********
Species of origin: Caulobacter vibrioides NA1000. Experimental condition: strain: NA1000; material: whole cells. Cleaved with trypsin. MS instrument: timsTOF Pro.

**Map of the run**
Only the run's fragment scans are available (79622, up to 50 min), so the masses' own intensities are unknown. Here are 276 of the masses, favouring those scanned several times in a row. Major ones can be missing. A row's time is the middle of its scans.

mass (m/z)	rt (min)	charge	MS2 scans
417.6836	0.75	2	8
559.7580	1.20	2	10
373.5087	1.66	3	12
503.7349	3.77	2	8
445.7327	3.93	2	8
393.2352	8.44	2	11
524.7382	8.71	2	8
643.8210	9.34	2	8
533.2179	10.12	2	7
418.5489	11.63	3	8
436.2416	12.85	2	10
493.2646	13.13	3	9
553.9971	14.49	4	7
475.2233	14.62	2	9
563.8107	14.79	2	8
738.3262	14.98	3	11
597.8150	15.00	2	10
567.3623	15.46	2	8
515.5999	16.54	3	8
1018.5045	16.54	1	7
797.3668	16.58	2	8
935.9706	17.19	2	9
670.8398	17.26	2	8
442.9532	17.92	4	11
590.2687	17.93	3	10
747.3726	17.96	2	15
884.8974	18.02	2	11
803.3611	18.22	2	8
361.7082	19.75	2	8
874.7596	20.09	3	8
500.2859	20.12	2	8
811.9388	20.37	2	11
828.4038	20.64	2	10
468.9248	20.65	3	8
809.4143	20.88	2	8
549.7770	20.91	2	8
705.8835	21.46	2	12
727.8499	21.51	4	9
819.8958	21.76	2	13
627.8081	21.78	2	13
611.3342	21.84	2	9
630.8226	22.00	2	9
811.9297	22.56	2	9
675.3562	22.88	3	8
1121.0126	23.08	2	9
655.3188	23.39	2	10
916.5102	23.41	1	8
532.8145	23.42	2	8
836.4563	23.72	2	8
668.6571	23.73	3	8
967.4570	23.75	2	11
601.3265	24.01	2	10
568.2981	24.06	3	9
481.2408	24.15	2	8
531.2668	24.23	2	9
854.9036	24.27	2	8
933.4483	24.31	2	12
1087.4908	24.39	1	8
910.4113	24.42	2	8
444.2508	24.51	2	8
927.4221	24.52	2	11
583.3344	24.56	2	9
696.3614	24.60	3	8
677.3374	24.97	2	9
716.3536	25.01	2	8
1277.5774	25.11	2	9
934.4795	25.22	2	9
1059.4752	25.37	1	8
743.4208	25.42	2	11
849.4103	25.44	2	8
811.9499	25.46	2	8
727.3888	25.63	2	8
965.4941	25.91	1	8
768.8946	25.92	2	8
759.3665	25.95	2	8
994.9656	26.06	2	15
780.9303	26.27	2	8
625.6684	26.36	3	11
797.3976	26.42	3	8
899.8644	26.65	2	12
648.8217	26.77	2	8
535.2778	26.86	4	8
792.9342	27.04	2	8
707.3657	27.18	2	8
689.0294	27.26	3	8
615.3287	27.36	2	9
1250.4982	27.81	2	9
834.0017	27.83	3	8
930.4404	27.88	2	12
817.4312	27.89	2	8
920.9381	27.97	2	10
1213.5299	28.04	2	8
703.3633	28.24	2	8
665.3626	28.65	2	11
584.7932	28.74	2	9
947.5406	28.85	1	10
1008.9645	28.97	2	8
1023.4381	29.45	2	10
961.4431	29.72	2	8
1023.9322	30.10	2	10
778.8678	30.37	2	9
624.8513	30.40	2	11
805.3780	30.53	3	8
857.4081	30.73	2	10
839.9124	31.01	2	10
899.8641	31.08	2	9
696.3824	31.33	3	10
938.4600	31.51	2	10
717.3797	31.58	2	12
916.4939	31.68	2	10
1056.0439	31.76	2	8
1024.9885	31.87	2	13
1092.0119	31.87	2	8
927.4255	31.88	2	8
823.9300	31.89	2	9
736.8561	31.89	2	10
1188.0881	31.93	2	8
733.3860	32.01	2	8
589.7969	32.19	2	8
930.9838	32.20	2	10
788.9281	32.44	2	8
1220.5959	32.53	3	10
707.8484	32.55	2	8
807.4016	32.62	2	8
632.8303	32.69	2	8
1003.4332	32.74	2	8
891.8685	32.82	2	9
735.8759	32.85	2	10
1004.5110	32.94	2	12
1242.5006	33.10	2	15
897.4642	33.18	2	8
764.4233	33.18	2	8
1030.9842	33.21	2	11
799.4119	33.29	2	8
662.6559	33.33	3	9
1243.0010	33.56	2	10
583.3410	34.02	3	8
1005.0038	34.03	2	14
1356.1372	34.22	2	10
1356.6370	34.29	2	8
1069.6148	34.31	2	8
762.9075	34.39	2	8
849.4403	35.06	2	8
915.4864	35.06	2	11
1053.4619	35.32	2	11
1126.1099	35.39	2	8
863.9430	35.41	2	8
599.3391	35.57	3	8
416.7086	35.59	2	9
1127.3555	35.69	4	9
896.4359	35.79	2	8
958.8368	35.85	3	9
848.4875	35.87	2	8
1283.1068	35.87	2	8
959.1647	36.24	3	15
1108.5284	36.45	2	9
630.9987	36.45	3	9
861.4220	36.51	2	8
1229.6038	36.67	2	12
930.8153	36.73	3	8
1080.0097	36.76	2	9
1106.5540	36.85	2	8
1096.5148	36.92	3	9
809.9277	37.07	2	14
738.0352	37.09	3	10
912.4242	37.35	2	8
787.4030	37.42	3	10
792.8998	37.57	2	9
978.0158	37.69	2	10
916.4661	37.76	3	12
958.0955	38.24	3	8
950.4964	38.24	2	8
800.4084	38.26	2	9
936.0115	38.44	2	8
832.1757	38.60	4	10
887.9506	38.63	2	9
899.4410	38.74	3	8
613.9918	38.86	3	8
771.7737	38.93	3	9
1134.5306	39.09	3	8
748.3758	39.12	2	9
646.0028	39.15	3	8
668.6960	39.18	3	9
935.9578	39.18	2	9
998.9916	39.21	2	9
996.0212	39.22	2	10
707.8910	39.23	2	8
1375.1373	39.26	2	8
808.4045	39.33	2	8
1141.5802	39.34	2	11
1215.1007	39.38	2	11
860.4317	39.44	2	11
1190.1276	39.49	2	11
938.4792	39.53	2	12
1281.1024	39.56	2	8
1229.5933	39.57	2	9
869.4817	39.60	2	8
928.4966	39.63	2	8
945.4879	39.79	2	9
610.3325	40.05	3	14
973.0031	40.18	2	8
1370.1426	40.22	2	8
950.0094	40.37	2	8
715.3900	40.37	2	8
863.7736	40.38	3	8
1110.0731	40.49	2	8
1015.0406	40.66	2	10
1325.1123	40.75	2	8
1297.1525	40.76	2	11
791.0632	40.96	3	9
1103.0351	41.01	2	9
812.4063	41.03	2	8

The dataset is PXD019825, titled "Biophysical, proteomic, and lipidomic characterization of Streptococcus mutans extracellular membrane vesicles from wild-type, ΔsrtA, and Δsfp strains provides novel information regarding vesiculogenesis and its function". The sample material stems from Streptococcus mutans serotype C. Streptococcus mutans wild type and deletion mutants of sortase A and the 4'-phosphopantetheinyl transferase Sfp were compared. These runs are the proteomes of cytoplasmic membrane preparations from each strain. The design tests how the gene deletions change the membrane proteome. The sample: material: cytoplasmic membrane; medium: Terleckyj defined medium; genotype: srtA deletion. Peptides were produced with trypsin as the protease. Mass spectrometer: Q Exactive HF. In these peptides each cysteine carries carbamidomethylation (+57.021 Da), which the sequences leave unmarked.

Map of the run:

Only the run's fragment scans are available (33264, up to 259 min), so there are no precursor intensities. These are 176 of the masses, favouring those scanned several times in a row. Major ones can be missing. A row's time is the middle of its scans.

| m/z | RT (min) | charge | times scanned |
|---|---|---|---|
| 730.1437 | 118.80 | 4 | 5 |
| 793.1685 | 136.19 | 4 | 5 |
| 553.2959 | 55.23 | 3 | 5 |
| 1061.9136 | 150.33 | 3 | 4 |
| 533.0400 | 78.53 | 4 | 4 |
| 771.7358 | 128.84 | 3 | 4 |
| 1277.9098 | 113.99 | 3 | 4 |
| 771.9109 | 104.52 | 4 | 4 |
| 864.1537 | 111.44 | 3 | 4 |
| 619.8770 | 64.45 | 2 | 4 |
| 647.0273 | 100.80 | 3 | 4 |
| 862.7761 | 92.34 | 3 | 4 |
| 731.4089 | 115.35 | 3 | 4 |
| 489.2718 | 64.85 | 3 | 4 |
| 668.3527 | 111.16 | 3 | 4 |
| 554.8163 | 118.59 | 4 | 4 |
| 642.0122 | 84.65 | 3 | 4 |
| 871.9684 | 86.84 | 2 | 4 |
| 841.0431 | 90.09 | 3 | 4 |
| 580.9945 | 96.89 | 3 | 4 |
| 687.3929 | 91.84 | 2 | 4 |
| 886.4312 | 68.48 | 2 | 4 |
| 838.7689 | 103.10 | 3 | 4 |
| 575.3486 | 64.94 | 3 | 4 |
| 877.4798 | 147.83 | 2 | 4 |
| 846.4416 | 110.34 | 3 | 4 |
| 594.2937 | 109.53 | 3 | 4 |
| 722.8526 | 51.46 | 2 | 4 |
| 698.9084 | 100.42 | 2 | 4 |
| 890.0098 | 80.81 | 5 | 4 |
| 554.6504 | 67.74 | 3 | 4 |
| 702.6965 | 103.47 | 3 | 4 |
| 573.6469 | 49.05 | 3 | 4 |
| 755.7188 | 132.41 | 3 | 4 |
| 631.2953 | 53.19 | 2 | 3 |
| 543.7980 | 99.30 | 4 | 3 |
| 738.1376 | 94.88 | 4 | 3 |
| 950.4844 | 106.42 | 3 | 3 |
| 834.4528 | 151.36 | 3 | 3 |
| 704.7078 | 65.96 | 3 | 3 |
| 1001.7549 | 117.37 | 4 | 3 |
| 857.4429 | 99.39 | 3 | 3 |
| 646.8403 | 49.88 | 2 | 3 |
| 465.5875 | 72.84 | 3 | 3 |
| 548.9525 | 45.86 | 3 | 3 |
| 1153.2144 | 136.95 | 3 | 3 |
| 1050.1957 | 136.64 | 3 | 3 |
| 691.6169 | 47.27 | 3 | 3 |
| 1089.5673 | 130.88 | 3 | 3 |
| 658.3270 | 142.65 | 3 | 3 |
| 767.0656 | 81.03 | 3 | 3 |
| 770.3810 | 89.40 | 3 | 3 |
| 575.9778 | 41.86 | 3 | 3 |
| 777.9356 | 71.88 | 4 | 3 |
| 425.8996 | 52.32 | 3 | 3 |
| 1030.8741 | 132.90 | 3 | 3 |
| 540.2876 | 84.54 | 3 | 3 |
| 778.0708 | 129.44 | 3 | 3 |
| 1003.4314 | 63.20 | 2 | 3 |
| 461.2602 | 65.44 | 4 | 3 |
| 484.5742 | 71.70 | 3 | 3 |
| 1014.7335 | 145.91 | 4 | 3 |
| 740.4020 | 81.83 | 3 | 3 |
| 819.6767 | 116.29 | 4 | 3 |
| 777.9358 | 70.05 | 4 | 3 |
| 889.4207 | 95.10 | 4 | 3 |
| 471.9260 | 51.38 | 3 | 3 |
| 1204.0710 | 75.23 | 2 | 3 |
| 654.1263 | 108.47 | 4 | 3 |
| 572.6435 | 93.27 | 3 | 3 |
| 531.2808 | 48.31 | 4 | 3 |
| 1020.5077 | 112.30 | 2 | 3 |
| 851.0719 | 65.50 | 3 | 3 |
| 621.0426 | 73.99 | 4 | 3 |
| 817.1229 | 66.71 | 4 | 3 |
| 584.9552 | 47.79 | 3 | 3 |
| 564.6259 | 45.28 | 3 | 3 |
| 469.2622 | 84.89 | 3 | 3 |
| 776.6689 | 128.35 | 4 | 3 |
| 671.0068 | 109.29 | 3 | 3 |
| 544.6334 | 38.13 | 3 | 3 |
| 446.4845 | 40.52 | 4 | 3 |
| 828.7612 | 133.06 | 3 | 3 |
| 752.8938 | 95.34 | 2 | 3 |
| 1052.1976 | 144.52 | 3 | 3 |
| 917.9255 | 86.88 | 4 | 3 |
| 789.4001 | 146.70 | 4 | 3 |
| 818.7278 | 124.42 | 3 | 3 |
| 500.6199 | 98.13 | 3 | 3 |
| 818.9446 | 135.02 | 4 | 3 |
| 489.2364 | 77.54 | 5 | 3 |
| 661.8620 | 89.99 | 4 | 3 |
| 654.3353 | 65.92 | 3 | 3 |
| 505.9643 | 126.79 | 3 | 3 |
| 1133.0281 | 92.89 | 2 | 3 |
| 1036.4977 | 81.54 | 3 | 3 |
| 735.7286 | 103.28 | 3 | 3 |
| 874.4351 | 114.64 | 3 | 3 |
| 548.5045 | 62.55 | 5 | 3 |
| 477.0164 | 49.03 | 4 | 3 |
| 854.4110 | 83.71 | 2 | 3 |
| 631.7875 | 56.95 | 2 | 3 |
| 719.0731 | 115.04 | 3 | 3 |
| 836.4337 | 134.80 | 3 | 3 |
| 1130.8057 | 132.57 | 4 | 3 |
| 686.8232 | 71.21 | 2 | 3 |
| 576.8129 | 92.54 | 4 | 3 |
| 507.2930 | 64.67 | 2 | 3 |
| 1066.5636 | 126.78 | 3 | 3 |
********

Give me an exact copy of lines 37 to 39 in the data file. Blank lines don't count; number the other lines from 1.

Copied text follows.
828.4038	20.64	2	10
468.9248	20.65	3	8
809.4143	20.88	2	8